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As various diagnoses and prescriptions for ailing financial markets continue to issue from the world’s governments, it is worth remembering that all such tinkering has limits. Human motivation is too complex to be controlled by the intentions of policymakers.

In a recent seminar on the financial crisis in my native Finland, one lawyer, a capital markets partner, made an interesting point. He argued that the tightening regulation of financial markets has over the years fostered a mentality whereby market participants only comply with rules when necessary, and think that anything is acceptable as long as it is not expressly forbidden. What might have prompted such a lamentable mentality?

In his book Not Just for the Money, economist Bruno Frey sheds some light on the question. Invoking research in motivational psychology, he argues that external compensation or punishment does not always produce the desired results. Human persons are more complex actors than traditional homo economicus models suggest.

Frey writes: ”Intrinsic motivation is of great importance for all economic activities. It is inconceivable that people are motivated solely or even mainly by external incentives.” There is more: according to Frey, the use of monetary incentives and threats of punishment crowds out intrinsic motivation under identifiable and relevant conditions.

For example, giving monetary compensation to a child for doing household chores is likely to result in decreasing contributions made without compensation. Or if, at the end of having dinner at a friend's place, you insist on paying for the dinner, you may destroy your friendship. Similarly, given that some university professors work harder than others, imposing strict working hour regulations will probably provoke those better workers to reduce their effort and dedication.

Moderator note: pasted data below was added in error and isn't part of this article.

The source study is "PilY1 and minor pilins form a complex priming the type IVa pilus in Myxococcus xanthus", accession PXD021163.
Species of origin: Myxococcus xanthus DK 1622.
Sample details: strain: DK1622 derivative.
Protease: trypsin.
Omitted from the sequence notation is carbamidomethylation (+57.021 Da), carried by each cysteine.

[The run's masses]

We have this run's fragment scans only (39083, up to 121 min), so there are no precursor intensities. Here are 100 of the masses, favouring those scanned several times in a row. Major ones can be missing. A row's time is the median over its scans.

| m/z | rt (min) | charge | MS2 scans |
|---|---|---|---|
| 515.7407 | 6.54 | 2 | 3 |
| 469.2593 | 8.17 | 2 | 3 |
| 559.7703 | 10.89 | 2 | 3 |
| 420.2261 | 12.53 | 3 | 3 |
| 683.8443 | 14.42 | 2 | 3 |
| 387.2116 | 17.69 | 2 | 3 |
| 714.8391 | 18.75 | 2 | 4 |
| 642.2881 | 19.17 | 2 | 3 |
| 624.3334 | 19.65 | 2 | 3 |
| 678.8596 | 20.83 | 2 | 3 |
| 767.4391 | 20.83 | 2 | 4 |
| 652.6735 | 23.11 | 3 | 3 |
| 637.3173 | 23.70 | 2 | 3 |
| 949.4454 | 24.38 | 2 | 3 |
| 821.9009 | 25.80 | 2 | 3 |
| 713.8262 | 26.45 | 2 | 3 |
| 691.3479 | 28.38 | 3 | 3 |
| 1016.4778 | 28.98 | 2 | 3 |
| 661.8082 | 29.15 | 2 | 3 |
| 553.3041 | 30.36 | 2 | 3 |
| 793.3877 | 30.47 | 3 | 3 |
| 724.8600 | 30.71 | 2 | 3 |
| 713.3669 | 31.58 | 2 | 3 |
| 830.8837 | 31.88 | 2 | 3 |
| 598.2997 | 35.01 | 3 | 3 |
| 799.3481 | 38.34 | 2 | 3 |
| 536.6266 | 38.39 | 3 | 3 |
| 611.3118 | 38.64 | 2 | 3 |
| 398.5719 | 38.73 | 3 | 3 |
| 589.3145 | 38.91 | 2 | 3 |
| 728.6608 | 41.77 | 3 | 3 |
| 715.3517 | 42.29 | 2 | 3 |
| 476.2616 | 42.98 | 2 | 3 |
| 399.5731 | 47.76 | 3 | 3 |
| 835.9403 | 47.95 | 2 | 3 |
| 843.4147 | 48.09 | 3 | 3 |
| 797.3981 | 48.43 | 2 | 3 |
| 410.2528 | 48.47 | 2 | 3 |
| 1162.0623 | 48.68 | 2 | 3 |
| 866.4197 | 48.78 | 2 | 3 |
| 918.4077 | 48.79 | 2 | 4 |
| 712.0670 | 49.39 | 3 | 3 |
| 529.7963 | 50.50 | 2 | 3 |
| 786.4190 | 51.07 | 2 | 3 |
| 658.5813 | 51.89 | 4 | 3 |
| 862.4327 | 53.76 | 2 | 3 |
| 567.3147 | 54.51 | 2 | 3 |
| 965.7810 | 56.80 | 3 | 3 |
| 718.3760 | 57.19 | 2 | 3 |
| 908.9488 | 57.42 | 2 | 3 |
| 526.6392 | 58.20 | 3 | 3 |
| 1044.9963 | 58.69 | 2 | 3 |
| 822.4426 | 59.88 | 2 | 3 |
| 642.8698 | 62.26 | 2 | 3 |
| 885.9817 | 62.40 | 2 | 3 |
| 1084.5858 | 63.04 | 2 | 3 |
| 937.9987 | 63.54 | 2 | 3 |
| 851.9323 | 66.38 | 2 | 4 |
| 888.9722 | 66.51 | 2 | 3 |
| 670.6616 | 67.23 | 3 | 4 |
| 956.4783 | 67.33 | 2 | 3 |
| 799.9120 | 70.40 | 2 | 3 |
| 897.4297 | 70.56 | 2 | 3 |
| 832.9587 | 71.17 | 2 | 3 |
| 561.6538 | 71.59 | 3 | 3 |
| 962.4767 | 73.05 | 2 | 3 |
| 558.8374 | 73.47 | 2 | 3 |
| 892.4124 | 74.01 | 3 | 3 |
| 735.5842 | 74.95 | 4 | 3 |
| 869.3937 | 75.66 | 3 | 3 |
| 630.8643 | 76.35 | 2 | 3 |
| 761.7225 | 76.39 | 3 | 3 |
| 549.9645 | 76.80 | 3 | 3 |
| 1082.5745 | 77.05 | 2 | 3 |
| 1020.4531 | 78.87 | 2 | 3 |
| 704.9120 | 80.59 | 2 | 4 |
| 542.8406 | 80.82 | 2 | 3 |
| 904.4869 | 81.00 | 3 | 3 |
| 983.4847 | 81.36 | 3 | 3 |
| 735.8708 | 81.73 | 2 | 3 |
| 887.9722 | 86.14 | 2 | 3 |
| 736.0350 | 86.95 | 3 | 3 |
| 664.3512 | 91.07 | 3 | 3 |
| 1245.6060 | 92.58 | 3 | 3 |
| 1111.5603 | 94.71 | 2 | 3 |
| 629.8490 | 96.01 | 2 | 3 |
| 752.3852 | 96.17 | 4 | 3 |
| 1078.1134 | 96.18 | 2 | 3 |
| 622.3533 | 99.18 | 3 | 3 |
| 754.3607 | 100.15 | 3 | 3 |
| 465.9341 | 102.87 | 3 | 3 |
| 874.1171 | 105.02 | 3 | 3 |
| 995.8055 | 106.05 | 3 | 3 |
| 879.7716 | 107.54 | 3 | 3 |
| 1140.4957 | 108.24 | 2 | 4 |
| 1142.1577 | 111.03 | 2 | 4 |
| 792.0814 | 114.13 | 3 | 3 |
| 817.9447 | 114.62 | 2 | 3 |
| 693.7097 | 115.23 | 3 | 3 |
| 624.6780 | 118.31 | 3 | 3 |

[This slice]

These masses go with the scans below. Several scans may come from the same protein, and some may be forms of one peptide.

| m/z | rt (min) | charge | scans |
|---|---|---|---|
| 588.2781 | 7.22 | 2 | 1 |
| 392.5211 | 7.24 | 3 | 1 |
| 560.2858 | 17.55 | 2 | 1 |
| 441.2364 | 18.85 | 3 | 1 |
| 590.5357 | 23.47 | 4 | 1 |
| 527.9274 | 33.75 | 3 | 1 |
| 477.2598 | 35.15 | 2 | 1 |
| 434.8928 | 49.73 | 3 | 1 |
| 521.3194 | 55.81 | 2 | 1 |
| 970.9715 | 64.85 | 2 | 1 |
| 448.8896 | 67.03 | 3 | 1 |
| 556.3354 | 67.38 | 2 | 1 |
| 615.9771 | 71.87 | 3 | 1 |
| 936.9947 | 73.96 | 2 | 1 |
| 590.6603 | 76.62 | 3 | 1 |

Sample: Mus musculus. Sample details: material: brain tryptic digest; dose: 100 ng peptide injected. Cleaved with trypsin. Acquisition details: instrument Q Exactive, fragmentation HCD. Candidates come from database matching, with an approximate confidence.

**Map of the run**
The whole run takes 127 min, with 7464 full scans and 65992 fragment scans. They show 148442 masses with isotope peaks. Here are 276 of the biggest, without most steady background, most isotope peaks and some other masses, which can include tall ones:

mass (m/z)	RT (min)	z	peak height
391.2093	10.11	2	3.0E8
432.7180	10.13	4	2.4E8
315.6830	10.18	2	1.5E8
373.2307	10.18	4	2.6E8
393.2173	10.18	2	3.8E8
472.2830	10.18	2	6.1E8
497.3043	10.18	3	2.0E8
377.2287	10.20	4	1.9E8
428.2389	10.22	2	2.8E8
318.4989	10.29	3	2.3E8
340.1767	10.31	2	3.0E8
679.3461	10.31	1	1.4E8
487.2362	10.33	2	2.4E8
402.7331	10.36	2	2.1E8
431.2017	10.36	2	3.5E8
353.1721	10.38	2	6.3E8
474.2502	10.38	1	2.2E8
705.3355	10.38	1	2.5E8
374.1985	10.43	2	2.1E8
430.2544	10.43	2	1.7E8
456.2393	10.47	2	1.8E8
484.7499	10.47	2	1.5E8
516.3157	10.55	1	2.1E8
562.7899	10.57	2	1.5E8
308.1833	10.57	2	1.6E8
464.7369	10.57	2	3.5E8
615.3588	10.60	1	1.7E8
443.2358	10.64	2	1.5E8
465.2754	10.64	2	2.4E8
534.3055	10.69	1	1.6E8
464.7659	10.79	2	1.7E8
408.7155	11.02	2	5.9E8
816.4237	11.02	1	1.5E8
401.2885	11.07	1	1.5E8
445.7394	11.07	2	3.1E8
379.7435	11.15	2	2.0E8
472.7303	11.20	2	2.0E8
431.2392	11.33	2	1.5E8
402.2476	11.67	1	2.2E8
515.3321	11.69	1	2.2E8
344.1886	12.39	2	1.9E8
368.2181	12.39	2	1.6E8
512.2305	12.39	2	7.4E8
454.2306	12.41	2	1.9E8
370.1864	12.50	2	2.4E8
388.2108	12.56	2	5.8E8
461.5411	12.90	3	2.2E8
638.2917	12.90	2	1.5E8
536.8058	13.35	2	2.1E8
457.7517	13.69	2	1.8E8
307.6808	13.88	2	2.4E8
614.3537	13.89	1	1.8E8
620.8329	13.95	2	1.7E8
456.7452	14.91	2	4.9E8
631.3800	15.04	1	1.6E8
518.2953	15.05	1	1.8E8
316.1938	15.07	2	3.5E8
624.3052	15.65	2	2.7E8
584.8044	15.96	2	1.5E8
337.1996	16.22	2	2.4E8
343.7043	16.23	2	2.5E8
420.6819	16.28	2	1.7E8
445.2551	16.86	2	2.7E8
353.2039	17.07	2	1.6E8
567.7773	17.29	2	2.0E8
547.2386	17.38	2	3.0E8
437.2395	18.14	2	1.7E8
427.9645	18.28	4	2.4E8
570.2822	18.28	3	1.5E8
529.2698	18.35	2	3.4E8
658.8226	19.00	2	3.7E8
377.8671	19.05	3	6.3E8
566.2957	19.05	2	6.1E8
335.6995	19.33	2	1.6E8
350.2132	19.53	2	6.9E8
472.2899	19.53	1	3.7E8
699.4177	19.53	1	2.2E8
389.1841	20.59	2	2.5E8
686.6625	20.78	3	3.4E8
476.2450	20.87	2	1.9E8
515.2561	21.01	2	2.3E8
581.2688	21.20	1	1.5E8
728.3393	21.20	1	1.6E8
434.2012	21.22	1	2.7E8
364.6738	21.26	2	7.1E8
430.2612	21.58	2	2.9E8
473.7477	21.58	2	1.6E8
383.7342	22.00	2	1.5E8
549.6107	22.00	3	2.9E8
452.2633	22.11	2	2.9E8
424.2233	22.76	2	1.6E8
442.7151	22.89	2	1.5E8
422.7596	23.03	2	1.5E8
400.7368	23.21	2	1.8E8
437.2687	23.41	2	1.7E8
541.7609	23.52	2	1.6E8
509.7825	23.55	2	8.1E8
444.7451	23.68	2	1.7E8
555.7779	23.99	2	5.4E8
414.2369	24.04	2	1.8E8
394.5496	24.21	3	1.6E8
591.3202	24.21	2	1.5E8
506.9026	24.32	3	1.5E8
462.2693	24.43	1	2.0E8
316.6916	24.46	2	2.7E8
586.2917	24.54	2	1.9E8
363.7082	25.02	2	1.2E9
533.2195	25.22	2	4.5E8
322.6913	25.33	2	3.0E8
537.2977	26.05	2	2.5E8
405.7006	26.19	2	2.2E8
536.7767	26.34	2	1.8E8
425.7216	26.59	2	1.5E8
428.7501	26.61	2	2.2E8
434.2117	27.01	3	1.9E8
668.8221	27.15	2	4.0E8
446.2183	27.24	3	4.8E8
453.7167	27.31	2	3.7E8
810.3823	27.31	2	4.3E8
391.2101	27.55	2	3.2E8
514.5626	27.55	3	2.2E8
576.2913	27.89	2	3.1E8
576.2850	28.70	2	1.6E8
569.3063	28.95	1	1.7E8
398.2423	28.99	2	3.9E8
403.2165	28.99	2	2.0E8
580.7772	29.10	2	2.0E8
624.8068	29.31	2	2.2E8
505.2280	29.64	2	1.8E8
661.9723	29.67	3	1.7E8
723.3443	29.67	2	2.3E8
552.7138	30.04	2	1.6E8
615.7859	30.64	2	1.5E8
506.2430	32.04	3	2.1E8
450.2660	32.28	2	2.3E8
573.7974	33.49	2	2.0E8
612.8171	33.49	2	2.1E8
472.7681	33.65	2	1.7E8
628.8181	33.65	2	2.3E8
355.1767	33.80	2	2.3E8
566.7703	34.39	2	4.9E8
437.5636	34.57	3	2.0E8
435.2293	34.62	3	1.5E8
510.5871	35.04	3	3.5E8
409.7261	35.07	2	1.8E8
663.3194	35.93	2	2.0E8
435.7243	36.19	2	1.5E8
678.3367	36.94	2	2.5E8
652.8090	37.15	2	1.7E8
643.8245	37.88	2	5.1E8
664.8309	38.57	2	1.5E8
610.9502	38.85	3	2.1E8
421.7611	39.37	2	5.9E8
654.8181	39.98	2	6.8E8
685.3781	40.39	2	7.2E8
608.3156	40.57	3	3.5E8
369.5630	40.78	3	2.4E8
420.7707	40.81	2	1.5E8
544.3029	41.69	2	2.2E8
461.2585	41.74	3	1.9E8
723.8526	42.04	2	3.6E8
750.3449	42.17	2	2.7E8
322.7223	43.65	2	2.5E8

Frey talks about the hidden cost of reward or regulation. When an external intervention is perceived as controlling and not respecting the rightful autonomy and reasonableness of the person, extrinsic motivation tends to crowd out intrinsic motivation. When people feel that they are being forced to act in a certain way, their behavior becomes more extrinsically guided.

Incentives are not always harmful, of course. External interventions may enhance intrinsic motivation when they are perceived as supportive. When the father gives a present to his daughter who has been helpful in the house, he may reinforce her willingness to help, as the gift is a token of affection and gratitude rather than a payment conditional on specific performance.